The Morning Coffee – 24 October 2014

The reading list may be short this morning but it's full of stories worth reading, including an update on the Ellora's Cave lawsuit, a reader's manifesto, a look at how Indian publishers are running a FUD campaign against Flipkart and Amazon, and more.

About Nate Hoffelder (10603 Articles)
Nate Hoffelder is the founder and editor of The Digital Reader:"I've been into reading ebooks since forever, but I only got my first ereader in July 2007. Everything quickly spiraled out of control from there. Before I started this blog in January 2010 I covered ebooks, ebook readers, and digital publishing for about 2 years as a part of MobileRead Forums. It's a great community, and being a member is a joy. But I thought I could make something out of how I covered the news for MobileRead, so I started this blog."

7 Comments on The Morning Coffee – 24 October 2014

  1. Missing – Amazon’s stock crashes by more than 10% in after hours trading.
    If AMZN was priced at Apple’s PE of 16, its price would be $7 share.
    Maybe it’s time for publishers to worry if they will ever be paid by Bezos.
    I read his terms are +90 days.

  2. The failure of the phone is more symptomatic rather than endemic.
    Amazon should pare down to a simpler core business and build on profits and operating margin and try to improve its image.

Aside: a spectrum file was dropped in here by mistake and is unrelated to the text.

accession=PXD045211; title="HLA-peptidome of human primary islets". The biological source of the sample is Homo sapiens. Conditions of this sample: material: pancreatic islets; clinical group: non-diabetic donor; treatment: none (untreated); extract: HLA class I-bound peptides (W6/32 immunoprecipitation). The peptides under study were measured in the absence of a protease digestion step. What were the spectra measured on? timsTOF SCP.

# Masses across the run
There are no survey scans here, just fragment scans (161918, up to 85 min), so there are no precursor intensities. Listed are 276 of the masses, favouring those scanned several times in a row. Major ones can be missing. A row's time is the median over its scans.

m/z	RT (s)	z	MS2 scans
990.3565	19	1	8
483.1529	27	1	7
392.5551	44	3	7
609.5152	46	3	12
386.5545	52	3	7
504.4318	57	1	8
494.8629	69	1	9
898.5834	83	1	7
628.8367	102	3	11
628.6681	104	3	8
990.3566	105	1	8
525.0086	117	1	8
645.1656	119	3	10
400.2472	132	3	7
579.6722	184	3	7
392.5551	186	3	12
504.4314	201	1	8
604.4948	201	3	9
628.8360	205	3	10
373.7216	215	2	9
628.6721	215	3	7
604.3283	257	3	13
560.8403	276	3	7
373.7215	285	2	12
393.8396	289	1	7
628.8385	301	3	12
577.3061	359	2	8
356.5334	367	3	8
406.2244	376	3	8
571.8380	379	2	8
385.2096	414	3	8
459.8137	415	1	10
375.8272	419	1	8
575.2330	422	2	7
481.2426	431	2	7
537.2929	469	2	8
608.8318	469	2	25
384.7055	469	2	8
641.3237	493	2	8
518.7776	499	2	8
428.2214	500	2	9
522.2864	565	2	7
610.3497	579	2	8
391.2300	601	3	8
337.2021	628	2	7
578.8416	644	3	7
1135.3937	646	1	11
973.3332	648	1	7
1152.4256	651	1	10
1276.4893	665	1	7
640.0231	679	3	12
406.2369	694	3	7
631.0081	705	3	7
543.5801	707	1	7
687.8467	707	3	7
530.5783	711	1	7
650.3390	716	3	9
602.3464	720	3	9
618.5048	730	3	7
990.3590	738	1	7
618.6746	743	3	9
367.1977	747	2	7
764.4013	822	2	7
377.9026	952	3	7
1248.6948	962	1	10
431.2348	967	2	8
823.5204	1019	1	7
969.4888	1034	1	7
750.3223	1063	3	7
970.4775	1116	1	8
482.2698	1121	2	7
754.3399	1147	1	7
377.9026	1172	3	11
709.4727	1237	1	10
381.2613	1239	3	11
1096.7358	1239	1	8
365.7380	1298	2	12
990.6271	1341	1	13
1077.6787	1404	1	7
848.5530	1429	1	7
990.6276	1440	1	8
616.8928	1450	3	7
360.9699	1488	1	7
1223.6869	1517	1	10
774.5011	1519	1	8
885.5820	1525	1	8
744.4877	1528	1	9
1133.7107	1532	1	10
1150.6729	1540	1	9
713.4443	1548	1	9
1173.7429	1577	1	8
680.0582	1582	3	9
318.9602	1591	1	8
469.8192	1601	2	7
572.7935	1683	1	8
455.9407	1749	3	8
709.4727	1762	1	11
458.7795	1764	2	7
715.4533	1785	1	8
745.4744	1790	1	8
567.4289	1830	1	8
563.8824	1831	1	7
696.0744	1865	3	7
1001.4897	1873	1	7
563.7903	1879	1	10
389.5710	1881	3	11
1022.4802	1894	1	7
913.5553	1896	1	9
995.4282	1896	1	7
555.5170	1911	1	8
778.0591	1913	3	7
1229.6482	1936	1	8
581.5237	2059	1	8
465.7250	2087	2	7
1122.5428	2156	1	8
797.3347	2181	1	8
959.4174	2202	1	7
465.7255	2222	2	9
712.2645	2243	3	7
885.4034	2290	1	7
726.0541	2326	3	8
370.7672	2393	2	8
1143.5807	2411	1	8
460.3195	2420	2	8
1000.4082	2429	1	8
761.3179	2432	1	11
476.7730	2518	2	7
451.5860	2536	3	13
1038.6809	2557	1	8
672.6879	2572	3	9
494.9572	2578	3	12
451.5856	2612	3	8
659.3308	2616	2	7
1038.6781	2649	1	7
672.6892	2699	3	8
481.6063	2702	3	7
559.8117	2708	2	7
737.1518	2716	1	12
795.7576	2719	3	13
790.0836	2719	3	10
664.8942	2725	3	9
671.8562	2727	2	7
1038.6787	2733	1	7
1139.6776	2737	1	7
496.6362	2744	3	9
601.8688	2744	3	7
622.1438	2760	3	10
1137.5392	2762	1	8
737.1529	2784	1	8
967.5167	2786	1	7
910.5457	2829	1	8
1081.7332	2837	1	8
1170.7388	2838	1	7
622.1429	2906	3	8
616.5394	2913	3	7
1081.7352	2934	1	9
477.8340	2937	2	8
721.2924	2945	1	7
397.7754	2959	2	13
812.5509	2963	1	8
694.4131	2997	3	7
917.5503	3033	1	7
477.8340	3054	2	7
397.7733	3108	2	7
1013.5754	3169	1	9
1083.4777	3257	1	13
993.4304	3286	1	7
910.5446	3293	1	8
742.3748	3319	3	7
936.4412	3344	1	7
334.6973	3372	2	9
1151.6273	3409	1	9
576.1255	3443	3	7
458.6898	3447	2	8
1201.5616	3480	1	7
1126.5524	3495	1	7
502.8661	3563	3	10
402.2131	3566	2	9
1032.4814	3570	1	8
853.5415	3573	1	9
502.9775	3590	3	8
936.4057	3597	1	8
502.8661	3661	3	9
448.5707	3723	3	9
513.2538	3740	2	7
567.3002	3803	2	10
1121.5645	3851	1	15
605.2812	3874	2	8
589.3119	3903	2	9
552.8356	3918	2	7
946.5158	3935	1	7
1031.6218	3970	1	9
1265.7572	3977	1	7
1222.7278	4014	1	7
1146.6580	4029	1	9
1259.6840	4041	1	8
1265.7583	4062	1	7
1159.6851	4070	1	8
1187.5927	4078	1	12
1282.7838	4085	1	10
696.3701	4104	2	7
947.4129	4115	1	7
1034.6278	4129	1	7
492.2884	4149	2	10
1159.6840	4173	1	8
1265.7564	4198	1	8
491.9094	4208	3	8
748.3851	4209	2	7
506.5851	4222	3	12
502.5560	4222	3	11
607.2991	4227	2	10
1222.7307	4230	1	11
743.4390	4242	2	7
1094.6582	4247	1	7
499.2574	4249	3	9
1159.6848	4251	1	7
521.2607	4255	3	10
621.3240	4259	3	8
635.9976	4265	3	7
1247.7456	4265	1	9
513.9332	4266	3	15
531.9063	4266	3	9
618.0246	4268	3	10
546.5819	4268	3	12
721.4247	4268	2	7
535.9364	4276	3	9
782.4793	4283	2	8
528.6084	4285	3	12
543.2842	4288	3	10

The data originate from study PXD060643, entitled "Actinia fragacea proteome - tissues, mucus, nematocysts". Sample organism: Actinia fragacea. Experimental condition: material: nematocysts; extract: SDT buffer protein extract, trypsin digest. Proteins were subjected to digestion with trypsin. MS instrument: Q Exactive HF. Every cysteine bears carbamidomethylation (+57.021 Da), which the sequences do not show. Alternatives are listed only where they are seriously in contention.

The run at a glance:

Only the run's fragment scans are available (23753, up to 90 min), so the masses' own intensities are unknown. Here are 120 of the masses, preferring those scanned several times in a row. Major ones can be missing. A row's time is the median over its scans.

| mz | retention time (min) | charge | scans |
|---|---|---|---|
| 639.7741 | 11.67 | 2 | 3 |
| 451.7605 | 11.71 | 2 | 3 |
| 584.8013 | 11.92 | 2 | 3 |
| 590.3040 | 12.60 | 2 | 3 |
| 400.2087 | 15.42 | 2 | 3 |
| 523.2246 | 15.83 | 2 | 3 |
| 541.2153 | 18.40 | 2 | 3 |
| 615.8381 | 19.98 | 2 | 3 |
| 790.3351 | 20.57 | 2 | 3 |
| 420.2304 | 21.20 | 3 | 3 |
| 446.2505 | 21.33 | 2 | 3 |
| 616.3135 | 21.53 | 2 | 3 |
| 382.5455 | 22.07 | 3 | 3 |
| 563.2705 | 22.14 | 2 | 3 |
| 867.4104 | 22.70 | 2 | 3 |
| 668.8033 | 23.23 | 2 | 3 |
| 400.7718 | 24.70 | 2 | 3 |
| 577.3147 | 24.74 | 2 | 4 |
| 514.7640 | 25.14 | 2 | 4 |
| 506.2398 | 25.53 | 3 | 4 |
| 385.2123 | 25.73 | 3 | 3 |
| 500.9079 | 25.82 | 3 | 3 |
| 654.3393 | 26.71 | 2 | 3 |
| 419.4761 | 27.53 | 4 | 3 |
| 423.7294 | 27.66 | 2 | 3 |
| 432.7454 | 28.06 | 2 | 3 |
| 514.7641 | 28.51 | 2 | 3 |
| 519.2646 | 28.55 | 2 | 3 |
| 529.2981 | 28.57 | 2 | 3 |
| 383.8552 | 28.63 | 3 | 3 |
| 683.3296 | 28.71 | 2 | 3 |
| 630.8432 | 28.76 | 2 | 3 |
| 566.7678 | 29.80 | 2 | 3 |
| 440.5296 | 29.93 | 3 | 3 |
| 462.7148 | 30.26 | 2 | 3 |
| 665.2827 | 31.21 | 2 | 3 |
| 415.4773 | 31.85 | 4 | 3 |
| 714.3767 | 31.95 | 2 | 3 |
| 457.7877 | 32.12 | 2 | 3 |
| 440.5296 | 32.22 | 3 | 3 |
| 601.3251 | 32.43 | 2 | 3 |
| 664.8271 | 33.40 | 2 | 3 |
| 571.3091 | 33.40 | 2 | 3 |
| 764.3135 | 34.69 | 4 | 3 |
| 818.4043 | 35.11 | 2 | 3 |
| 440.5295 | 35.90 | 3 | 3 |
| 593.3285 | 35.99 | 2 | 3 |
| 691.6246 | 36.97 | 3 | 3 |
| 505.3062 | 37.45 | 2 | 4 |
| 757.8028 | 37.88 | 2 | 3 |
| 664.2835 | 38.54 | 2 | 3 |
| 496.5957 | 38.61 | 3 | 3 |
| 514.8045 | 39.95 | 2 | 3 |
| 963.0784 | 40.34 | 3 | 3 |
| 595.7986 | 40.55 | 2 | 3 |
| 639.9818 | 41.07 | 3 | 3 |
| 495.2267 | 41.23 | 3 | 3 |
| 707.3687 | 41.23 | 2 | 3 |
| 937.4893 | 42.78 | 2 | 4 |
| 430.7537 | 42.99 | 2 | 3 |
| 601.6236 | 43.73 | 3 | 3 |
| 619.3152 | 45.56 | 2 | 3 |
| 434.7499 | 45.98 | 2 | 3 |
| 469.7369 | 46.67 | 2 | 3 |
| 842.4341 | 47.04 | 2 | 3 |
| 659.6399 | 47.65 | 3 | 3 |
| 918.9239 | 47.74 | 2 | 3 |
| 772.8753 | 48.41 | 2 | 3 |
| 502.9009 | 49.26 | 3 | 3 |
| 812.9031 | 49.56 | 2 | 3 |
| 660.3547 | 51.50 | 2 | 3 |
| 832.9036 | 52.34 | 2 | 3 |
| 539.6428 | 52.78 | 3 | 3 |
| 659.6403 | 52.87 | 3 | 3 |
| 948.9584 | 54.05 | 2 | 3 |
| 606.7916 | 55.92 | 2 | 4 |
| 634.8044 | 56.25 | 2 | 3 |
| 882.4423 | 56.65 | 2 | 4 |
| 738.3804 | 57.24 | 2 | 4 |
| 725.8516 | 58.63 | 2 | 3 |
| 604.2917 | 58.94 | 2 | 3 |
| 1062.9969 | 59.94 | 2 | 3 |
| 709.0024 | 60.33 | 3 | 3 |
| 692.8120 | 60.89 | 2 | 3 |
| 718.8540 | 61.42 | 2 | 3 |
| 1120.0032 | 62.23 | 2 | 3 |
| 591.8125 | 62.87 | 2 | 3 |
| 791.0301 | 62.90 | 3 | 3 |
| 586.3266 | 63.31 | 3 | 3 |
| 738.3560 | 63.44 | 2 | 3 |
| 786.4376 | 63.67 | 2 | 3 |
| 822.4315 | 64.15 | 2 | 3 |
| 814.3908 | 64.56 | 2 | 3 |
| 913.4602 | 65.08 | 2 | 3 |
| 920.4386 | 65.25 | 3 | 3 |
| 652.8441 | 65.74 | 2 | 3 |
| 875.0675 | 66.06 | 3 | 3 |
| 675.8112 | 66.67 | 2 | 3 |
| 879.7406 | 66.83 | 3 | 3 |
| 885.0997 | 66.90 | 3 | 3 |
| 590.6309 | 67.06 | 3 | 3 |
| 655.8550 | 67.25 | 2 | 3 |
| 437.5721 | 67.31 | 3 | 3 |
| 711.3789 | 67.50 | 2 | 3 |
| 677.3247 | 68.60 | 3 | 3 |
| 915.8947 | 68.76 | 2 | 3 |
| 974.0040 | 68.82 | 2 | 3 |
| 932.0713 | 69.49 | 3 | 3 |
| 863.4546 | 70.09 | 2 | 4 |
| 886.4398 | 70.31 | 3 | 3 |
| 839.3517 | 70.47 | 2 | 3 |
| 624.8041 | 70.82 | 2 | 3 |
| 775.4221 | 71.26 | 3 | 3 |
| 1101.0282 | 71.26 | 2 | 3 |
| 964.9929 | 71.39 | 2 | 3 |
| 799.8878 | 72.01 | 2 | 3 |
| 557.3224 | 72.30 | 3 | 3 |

I saw in HuffPost comments, folks seemed turned off by its business practises and low pay.
    Of course if it does that it will have to manage a falling stock price.

    • Zogby Analytics had Amazon on top (by a wide margin) as to which companies rated best in customer satisfaction. This year makes five years in a row they’ve had the top ranking. If you think people who regularly troll on HuffPost is a representative slice of satisfied/dissatisfied Amazon customers, you might imagine internet polling is remotely accurate. It isn’t. Generally speaking, people are unaware or unconcerned about manufactured controversies about Amazon. I’m not concerned about the Fire phone’s success (or lack thereof), Amazon will regroup and go in a different direction.

  3. Salon dislikes Amazon but not HuffPost. The comments there were random not trolls. And if those people aren’t buying than they can’t be dissatisfied either. They are boycotting, not disappointed customers.

    • You don’t know if they’re random or not. Some people Google search “Amazon” and post negative comments wherever they get a hit. Some may be regular HuffPost readers but they still aren’t representative of the huge number of people who purchase products over the internet. Zogby sampled a group of 2,500 people and asked them their satisfaction level of 150 different companies. The fact that Amazon has the top spot over a period of 5 years would strongly suggest that it isn’t an aberration. Besides, if people are happy about a company, they aren’t usually searching for a soapbox to voice their satisfaction. They just keep buying.

  4. My my aren’t we a little sensitive about a company that loses more than the Jacksonville Jaguars!
    You can inspect the links yourself.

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